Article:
Pickpockets, pimps, and prostitutes: All in a day’s work for the city constable – until work moves too close to home…. When Richard Nottingham, Constable of Leeds, discovers his former housemaid murdered in a particularly sickening manner, his professional and personal lives move perilously close. Circumstances seem to conspire against him, and more murders follow. Soon the city fathers cast doubt on his capability, and he is forced to seek help from an unsavoury source. Not only does the murder investigation keep running into brick walls, and family problems offer an unwelcome distraction; he can’t even track down a thief who has been a thorn in his side for months. When answers start to emerge, Nottingham gets more than he bargains for….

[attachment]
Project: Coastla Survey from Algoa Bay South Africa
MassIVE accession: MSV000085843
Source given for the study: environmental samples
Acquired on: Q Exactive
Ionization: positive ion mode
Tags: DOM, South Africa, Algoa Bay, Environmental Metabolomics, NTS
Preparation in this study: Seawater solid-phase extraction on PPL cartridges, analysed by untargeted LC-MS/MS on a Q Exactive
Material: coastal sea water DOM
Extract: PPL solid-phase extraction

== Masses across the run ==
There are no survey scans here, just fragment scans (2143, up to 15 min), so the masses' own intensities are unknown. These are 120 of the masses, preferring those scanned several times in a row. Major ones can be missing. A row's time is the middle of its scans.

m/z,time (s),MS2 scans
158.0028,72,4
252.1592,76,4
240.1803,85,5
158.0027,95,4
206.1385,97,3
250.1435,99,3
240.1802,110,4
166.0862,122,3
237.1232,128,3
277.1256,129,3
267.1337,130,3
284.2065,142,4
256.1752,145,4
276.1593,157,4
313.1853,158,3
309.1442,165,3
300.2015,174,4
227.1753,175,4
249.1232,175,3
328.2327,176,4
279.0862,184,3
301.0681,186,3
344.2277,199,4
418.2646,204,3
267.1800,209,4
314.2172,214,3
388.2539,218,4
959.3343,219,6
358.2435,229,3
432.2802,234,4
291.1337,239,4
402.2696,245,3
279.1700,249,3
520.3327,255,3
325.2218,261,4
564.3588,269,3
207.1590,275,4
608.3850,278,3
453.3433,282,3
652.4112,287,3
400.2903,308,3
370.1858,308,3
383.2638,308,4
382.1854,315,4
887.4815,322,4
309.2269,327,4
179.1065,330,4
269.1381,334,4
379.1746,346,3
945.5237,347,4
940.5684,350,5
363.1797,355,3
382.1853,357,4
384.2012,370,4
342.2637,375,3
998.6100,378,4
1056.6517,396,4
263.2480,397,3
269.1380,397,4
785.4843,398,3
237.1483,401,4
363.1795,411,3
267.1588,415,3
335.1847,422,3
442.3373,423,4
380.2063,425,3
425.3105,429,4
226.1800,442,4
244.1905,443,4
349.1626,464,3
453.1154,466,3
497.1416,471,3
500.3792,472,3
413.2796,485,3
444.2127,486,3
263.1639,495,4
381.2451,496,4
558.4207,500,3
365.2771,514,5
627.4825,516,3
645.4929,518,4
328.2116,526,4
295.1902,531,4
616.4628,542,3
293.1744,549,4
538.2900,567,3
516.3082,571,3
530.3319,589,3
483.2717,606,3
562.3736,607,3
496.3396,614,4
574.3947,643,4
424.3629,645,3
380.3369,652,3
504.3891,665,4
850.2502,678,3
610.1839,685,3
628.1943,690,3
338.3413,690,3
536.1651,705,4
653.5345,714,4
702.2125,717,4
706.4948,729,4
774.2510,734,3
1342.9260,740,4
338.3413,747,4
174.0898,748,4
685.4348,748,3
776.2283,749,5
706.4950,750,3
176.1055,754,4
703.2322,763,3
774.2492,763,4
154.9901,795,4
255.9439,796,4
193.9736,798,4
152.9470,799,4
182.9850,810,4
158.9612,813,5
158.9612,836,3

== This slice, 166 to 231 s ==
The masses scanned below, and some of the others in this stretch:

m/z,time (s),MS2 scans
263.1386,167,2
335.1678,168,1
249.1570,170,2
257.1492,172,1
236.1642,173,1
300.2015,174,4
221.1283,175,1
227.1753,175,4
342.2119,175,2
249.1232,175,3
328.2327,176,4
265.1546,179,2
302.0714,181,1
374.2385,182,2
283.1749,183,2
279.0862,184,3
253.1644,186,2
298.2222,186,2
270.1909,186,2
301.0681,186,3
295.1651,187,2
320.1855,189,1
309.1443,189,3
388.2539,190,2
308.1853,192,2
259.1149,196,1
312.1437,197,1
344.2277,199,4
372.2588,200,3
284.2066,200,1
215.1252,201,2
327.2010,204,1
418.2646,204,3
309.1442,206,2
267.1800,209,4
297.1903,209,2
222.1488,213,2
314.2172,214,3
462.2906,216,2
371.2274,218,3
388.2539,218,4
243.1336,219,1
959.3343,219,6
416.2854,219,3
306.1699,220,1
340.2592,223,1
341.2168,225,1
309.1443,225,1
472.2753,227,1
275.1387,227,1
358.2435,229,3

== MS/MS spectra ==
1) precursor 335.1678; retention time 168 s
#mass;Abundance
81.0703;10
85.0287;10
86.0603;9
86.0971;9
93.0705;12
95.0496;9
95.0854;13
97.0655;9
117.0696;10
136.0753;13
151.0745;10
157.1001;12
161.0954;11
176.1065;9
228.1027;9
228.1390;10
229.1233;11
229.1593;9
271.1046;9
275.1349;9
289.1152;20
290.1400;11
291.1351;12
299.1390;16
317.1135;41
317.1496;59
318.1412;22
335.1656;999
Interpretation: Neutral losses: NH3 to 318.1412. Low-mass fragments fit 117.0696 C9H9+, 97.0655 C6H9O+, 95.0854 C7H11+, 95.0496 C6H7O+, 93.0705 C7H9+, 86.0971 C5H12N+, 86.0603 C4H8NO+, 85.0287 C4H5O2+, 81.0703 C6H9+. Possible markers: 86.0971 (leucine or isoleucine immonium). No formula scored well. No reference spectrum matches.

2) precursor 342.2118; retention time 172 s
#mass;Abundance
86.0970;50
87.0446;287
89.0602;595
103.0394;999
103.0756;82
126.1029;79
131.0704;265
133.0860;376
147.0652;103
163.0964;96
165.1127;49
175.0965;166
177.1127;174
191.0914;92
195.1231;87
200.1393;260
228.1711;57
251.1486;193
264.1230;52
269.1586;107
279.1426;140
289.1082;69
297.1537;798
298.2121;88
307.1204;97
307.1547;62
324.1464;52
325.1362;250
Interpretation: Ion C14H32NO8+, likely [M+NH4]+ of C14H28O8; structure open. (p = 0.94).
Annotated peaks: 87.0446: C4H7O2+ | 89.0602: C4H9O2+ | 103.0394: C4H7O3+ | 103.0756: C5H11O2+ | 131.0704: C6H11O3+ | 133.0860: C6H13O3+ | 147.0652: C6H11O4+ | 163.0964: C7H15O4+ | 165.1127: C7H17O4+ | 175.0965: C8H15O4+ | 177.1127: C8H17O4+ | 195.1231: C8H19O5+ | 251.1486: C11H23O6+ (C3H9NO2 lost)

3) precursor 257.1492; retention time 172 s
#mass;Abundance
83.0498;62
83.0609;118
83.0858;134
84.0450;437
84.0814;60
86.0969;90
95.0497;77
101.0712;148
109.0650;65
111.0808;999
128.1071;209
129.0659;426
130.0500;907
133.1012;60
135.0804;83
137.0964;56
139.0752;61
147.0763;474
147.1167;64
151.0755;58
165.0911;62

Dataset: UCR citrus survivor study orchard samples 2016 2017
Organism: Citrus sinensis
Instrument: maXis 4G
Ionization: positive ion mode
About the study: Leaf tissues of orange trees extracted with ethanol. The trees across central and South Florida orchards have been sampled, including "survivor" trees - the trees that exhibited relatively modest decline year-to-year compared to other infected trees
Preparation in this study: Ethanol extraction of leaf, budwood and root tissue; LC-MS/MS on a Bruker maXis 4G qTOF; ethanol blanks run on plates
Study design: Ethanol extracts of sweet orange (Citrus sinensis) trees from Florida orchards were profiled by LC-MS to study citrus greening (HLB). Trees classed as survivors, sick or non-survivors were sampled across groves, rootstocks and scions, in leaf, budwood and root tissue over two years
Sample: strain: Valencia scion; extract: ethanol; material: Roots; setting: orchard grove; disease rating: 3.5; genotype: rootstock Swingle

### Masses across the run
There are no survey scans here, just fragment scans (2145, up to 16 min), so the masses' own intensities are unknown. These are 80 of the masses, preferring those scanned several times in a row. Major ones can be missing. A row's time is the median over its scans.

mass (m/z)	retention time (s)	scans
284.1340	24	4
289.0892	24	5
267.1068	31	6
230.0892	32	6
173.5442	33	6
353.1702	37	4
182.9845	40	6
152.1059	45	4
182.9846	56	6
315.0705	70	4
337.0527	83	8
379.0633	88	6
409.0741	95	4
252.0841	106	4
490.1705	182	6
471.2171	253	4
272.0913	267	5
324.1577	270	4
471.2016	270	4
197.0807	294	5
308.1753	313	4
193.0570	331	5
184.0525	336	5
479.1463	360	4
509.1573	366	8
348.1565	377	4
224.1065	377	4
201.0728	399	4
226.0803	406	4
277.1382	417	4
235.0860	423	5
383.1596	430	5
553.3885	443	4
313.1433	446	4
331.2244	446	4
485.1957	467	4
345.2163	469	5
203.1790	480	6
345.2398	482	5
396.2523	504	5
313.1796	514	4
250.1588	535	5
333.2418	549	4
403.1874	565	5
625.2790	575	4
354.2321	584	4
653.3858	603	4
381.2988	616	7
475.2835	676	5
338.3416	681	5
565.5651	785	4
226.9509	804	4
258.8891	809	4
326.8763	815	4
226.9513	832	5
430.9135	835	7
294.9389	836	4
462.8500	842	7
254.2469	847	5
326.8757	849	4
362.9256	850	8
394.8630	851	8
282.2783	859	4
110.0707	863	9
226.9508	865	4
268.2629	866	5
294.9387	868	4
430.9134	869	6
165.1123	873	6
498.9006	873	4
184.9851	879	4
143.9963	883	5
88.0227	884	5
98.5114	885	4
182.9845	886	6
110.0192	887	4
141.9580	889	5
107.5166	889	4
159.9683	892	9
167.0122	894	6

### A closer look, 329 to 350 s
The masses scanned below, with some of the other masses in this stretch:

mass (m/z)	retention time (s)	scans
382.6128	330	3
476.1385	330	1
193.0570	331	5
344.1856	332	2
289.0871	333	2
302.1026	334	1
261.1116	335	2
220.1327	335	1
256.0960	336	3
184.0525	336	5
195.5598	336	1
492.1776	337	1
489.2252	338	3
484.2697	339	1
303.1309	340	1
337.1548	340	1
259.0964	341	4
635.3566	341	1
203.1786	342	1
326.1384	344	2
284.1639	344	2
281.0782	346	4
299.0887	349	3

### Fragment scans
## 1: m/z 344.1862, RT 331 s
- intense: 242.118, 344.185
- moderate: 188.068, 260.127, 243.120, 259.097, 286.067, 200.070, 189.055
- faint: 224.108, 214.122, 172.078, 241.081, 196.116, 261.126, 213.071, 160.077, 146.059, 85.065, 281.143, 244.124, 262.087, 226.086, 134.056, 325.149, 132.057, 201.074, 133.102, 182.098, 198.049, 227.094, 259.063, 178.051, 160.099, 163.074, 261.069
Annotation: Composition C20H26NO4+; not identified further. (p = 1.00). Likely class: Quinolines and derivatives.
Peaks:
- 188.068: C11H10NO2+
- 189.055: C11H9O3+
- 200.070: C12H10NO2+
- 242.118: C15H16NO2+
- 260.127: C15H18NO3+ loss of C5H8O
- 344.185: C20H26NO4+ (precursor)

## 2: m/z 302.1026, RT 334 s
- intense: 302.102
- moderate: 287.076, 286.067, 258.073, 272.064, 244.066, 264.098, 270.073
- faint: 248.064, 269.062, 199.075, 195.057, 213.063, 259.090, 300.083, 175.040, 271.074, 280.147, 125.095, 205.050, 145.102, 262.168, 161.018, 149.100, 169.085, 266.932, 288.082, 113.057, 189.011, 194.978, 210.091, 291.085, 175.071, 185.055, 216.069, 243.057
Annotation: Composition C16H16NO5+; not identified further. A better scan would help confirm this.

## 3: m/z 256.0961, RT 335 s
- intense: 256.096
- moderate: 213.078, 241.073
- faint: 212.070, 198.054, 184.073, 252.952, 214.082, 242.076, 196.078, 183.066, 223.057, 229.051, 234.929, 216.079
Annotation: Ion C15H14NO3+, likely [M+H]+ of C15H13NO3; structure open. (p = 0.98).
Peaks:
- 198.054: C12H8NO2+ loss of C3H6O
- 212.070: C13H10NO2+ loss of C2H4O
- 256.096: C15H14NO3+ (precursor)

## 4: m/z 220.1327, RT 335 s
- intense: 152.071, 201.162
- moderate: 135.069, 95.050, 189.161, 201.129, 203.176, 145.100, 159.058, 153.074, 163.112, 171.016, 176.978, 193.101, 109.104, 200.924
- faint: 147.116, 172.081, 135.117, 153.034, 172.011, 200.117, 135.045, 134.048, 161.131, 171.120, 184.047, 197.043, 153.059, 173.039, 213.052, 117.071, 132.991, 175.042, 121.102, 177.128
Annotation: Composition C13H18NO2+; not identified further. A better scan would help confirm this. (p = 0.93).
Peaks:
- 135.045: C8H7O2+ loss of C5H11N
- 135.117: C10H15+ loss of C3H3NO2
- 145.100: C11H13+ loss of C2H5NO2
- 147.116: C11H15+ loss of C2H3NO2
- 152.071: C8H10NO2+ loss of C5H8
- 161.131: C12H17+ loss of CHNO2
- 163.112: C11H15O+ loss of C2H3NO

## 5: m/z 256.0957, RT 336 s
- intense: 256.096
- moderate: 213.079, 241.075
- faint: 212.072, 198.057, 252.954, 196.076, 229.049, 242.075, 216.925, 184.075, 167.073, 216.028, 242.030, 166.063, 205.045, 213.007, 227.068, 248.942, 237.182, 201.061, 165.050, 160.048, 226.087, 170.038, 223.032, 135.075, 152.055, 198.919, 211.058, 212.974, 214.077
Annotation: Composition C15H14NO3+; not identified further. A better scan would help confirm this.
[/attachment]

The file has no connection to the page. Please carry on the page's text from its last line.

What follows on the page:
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My Review The Broken Token is the first book in the Richard Nottingham Mystery Series, Richard Nottingham is The Constable of Leeds, the year is 1731. There's a lot on this mans plate right now, apart from the never ending thieving, and drunken brawling, the officials have been on his back to find and arrest a "cut purse", a cunning and successful thief who had relieved many a gent of his money filled purse. Then came the first of the murders!